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Interview with Susan Yankowitz

Night Sky

By Beth Herstein

Jim Stanek and Jordan Baker in Night Sky
Playwright, novelist, lyricist and librettist Susan Yankowitz has earned acclaim by confronting tough subjects with intelligence and humanity. Among the highlights of her career are the ensemble piece Terminal, a collaborative examination of mortality and reactions toward death; and Slain in the Spirit, a gospel and blues opera with music by Taj Mahal, about Jonestown. She also wrote one piece of the documentary play Seven, which profiles seven women human rights activists of note. Yankowitz profiled Mukhtar Mai, a Pakistani woman who helped bring the men who gang raped her to justice and who then went on to advocate for women's rights in her country.

Perhaps Yankowitz is best known for the play Night Sky. The play dramatizes the struggles of a brilliant astronomer named Anna after an accident leaves her afflicted with aphasia. Yankowitz wrote the play after Joseph Chaikin—the founder of the famed experimental group Open Theater and the director of Terminal and several other of Yankowitz's works—developed aphasia after complications from heart surgery. Since its first production in 1991, directed by Chaikin himself, the play has enjoyed a healthy life in regional theaters and at colleges. It recently commenced a run at Baruch Performing Arts Center in Manhattan starring Jordan Baker, in Baker's first New York stage appearance since she co-starred in Edward Albee's Three Tall Women with Marian Seldes and Myra Carter in 1994-95.

Shortly before the production officially opened on June 4, I conducted a telephone interview with Yankowitz about Night Sky.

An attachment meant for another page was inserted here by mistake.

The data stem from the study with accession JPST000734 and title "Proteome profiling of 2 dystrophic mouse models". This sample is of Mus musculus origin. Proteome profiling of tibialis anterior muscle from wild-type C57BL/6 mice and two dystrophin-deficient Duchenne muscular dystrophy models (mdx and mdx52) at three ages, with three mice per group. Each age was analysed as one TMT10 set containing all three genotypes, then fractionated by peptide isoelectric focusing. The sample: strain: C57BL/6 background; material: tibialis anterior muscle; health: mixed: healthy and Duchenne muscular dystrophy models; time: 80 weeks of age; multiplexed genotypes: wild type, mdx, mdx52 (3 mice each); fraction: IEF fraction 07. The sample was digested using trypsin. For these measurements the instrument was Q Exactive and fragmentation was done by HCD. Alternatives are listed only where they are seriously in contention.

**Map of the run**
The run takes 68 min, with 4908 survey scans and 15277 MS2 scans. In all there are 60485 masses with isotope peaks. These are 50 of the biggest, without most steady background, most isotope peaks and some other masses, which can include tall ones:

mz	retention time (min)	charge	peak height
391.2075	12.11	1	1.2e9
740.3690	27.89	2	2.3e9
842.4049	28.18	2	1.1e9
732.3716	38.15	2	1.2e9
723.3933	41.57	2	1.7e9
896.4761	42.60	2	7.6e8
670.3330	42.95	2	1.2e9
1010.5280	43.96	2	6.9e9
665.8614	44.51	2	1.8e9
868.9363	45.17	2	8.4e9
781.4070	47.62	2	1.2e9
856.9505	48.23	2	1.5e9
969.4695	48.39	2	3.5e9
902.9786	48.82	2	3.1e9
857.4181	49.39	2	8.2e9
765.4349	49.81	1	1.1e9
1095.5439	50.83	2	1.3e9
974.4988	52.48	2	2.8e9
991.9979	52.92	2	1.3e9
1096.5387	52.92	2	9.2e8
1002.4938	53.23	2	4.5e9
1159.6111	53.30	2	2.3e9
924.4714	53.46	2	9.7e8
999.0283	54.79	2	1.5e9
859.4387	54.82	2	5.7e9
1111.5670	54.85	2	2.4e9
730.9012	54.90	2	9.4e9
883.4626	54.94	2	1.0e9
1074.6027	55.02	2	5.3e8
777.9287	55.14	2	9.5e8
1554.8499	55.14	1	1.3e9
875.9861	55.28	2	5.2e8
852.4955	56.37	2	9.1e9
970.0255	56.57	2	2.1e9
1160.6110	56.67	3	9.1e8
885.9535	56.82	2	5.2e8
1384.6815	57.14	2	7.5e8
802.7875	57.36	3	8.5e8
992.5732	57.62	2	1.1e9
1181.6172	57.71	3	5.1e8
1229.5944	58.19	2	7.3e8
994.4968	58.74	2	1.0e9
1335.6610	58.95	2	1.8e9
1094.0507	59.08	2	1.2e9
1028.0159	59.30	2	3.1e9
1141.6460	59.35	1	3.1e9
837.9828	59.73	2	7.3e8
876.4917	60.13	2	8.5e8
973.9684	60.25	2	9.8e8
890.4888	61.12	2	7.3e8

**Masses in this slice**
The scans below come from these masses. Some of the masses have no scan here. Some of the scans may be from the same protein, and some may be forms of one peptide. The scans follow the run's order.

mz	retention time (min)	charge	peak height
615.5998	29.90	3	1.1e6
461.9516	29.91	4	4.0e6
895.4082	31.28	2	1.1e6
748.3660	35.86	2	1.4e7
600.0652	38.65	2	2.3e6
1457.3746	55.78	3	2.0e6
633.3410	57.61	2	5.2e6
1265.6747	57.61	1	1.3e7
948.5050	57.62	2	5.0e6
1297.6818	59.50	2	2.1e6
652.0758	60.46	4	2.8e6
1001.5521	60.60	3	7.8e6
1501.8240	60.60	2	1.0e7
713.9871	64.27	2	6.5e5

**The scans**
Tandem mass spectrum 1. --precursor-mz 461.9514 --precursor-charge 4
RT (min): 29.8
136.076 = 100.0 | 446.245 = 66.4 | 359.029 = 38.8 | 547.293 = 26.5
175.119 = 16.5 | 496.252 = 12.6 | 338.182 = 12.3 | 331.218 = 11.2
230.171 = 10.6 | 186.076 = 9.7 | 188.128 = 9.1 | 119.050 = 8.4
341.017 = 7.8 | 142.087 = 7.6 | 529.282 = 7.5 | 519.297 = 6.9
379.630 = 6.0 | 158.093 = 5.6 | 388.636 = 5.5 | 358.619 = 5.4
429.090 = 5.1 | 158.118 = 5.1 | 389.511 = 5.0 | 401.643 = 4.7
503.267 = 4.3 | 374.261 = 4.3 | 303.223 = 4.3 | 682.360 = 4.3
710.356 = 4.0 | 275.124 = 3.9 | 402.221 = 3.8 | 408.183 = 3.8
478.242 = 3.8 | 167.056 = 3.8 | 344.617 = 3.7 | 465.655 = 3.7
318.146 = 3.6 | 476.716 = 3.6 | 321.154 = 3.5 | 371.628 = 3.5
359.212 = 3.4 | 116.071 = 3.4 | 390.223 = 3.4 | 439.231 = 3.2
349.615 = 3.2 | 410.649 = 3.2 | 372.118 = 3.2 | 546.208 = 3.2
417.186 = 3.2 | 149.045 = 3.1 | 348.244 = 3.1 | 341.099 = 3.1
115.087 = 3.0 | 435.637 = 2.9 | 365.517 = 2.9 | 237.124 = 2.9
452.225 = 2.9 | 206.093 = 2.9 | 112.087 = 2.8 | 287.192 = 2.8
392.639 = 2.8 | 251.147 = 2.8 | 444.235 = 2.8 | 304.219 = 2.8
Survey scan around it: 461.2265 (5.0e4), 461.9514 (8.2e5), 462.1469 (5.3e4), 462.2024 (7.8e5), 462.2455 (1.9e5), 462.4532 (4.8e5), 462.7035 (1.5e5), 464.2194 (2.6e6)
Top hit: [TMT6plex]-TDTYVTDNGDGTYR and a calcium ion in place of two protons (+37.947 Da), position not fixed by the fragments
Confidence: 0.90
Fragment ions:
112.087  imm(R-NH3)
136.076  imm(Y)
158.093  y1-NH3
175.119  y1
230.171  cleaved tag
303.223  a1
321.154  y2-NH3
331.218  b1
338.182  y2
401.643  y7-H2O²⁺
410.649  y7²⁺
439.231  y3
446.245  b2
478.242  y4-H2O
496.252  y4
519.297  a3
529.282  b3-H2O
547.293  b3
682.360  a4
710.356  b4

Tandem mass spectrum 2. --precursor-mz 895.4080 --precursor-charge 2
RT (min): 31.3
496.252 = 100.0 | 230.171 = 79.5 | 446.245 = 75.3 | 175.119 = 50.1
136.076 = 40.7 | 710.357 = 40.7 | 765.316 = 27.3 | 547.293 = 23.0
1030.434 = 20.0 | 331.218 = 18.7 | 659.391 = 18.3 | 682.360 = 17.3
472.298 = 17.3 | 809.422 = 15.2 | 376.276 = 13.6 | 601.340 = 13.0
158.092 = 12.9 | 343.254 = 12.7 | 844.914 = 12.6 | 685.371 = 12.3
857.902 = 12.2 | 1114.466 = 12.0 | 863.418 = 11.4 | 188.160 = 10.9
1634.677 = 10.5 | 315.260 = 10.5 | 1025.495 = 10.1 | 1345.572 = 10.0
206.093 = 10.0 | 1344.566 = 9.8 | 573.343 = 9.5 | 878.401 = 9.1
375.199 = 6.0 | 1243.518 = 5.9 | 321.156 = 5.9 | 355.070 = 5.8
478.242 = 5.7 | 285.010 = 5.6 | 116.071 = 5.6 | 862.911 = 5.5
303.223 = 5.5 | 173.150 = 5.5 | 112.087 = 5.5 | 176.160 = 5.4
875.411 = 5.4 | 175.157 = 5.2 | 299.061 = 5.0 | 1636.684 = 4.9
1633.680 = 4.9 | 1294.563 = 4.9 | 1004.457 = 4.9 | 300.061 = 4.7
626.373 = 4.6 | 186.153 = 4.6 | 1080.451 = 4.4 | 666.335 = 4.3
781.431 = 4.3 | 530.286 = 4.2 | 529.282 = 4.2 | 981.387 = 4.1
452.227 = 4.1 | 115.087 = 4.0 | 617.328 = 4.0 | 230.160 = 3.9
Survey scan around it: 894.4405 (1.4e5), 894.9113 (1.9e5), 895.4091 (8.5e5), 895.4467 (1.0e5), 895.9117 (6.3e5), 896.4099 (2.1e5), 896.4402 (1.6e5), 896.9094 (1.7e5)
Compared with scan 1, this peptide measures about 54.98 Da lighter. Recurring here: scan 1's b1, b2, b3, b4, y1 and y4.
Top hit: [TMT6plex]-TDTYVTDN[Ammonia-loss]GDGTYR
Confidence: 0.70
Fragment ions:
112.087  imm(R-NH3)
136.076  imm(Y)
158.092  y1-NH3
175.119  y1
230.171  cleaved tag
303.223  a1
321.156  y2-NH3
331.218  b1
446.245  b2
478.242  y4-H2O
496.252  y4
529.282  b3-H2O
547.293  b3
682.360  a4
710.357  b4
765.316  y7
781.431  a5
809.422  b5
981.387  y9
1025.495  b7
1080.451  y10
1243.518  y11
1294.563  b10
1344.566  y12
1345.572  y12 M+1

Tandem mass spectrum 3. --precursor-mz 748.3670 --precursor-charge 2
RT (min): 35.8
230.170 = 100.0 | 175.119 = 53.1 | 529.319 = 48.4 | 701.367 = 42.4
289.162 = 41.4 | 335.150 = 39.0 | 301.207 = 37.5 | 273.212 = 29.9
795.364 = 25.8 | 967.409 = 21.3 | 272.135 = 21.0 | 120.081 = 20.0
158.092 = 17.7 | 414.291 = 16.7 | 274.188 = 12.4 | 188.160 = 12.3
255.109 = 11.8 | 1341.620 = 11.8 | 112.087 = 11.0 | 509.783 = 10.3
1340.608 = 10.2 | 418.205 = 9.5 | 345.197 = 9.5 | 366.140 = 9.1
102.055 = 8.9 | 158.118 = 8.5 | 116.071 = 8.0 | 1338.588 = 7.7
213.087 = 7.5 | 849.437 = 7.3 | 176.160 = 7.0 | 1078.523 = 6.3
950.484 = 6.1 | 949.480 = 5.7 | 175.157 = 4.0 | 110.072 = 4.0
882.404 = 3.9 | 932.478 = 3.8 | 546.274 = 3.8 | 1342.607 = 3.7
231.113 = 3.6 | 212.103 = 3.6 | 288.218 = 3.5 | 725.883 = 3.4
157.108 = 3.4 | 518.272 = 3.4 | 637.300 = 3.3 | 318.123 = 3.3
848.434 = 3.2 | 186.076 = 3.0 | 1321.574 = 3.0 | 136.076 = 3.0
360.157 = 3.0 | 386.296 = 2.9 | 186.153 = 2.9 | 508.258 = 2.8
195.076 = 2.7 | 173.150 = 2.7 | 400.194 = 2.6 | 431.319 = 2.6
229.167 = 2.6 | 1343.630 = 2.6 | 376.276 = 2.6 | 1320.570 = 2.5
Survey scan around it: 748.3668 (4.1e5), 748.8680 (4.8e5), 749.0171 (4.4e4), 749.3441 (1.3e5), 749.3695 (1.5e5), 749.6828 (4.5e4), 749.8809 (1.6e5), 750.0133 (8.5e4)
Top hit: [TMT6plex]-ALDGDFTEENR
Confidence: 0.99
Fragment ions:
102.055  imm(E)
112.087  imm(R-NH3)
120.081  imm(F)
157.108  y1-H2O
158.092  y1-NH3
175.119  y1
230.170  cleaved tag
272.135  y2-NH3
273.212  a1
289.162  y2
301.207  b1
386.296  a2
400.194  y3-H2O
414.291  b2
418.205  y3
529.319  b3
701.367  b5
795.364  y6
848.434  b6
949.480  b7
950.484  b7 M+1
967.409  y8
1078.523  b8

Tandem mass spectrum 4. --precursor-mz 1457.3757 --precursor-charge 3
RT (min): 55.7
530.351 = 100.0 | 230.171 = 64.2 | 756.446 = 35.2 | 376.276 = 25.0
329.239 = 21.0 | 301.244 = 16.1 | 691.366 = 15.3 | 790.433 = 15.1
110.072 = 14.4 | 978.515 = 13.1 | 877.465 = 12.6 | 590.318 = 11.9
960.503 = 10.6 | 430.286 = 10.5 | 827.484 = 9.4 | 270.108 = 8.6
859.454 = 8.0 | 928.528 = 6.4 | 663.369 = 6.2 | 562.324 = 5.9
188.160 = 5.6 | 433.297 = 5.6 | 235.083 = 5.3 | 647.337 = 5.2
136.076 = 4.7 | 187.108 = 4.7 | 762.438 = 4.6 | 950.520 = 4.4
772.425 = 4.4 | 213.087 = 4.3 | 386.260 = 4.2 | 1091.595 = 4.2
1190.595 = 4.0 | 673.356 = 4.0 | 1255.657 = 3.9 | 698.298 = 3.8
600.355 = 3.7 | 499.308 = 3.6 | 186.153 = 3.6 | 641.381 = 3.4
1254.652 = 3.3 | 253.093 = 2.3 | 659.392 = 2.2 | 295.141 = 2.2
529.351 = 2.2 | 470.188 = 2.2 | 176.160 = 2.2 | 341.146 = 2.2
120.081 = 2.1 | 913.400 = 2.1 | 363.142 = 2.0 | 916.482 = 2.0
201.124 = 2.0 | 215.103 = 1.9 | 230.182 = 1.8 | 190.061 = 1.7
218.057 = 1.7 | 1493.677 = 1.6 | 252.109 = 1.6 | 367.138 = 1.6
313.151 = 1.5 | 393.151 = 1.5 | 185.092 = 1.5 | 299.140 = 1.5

Beth Herstein:  You have a personal connection to aphasia because of the experience of your good friend and mentor Joseph Chaikin. Can you talk a little about that and about how you came to write this play?

Susan Yankowitz:  I began work in the theater with Joseph Chaikin, who was really a legendary figure. He was my inspiration. He gave me my entry into the theater, with Terminal, in 1969. We remained friends after that and worked together on several projects over the years. In 1984, he was having surgery to replace a valve in his heart—he had developed a heart condition after having rheumatic fever as a child. During the surgery, a clot went to his brain and caused him to have aphasia, which none of us at the time knew anything about. What it is, for those who don't know, is an injury to the language center in the brain, which causes the words to get lost somehow in the mind. The intelligence is there—the person knows what he wants to say but just can't find the right words.

A year or two after this, Joe asked me if I would write a play about [aphasia]. He asked me, I think, for a few reasons. One is that we were close. The other is that I had written a novel about a deaf mute, so he knew I had a particular feeling for problems dealing with communication. Another thing was simply that he wanted to have a vehicle to instruct people, to educate them, about this condition. When he would go out in public—similar to what I showed in the play—people would assume he was an idiot, he didn't understand anything. For somebody of Joe's outstanding intelligence and previous eloquence, it was just a horrible situation.

BH:  What drew you to write that earlier novel? How do you explain your preexisting interest in the issue of communication?

SY:  I guess I have always had the sense that I am not able to really articulate what is inside of me, and my words only approximate either my thought or my feeling. The second thing is a sense that I'm not understood—that what I have to say doesn't really communicate in the way I would like to other people, so they don't really understand who I am, what I'm trying to express. Probably an early childhood feeling. [laughs] But, one of my many therapists will probably have a better answer about that.

BH:  Those feelings can be part of what drive people to express themselves creatively, including in language.

SY:  That's probably true. My sister is a sculptor, so she has found another creative outlet. But, actually, a lot of our themes overlap.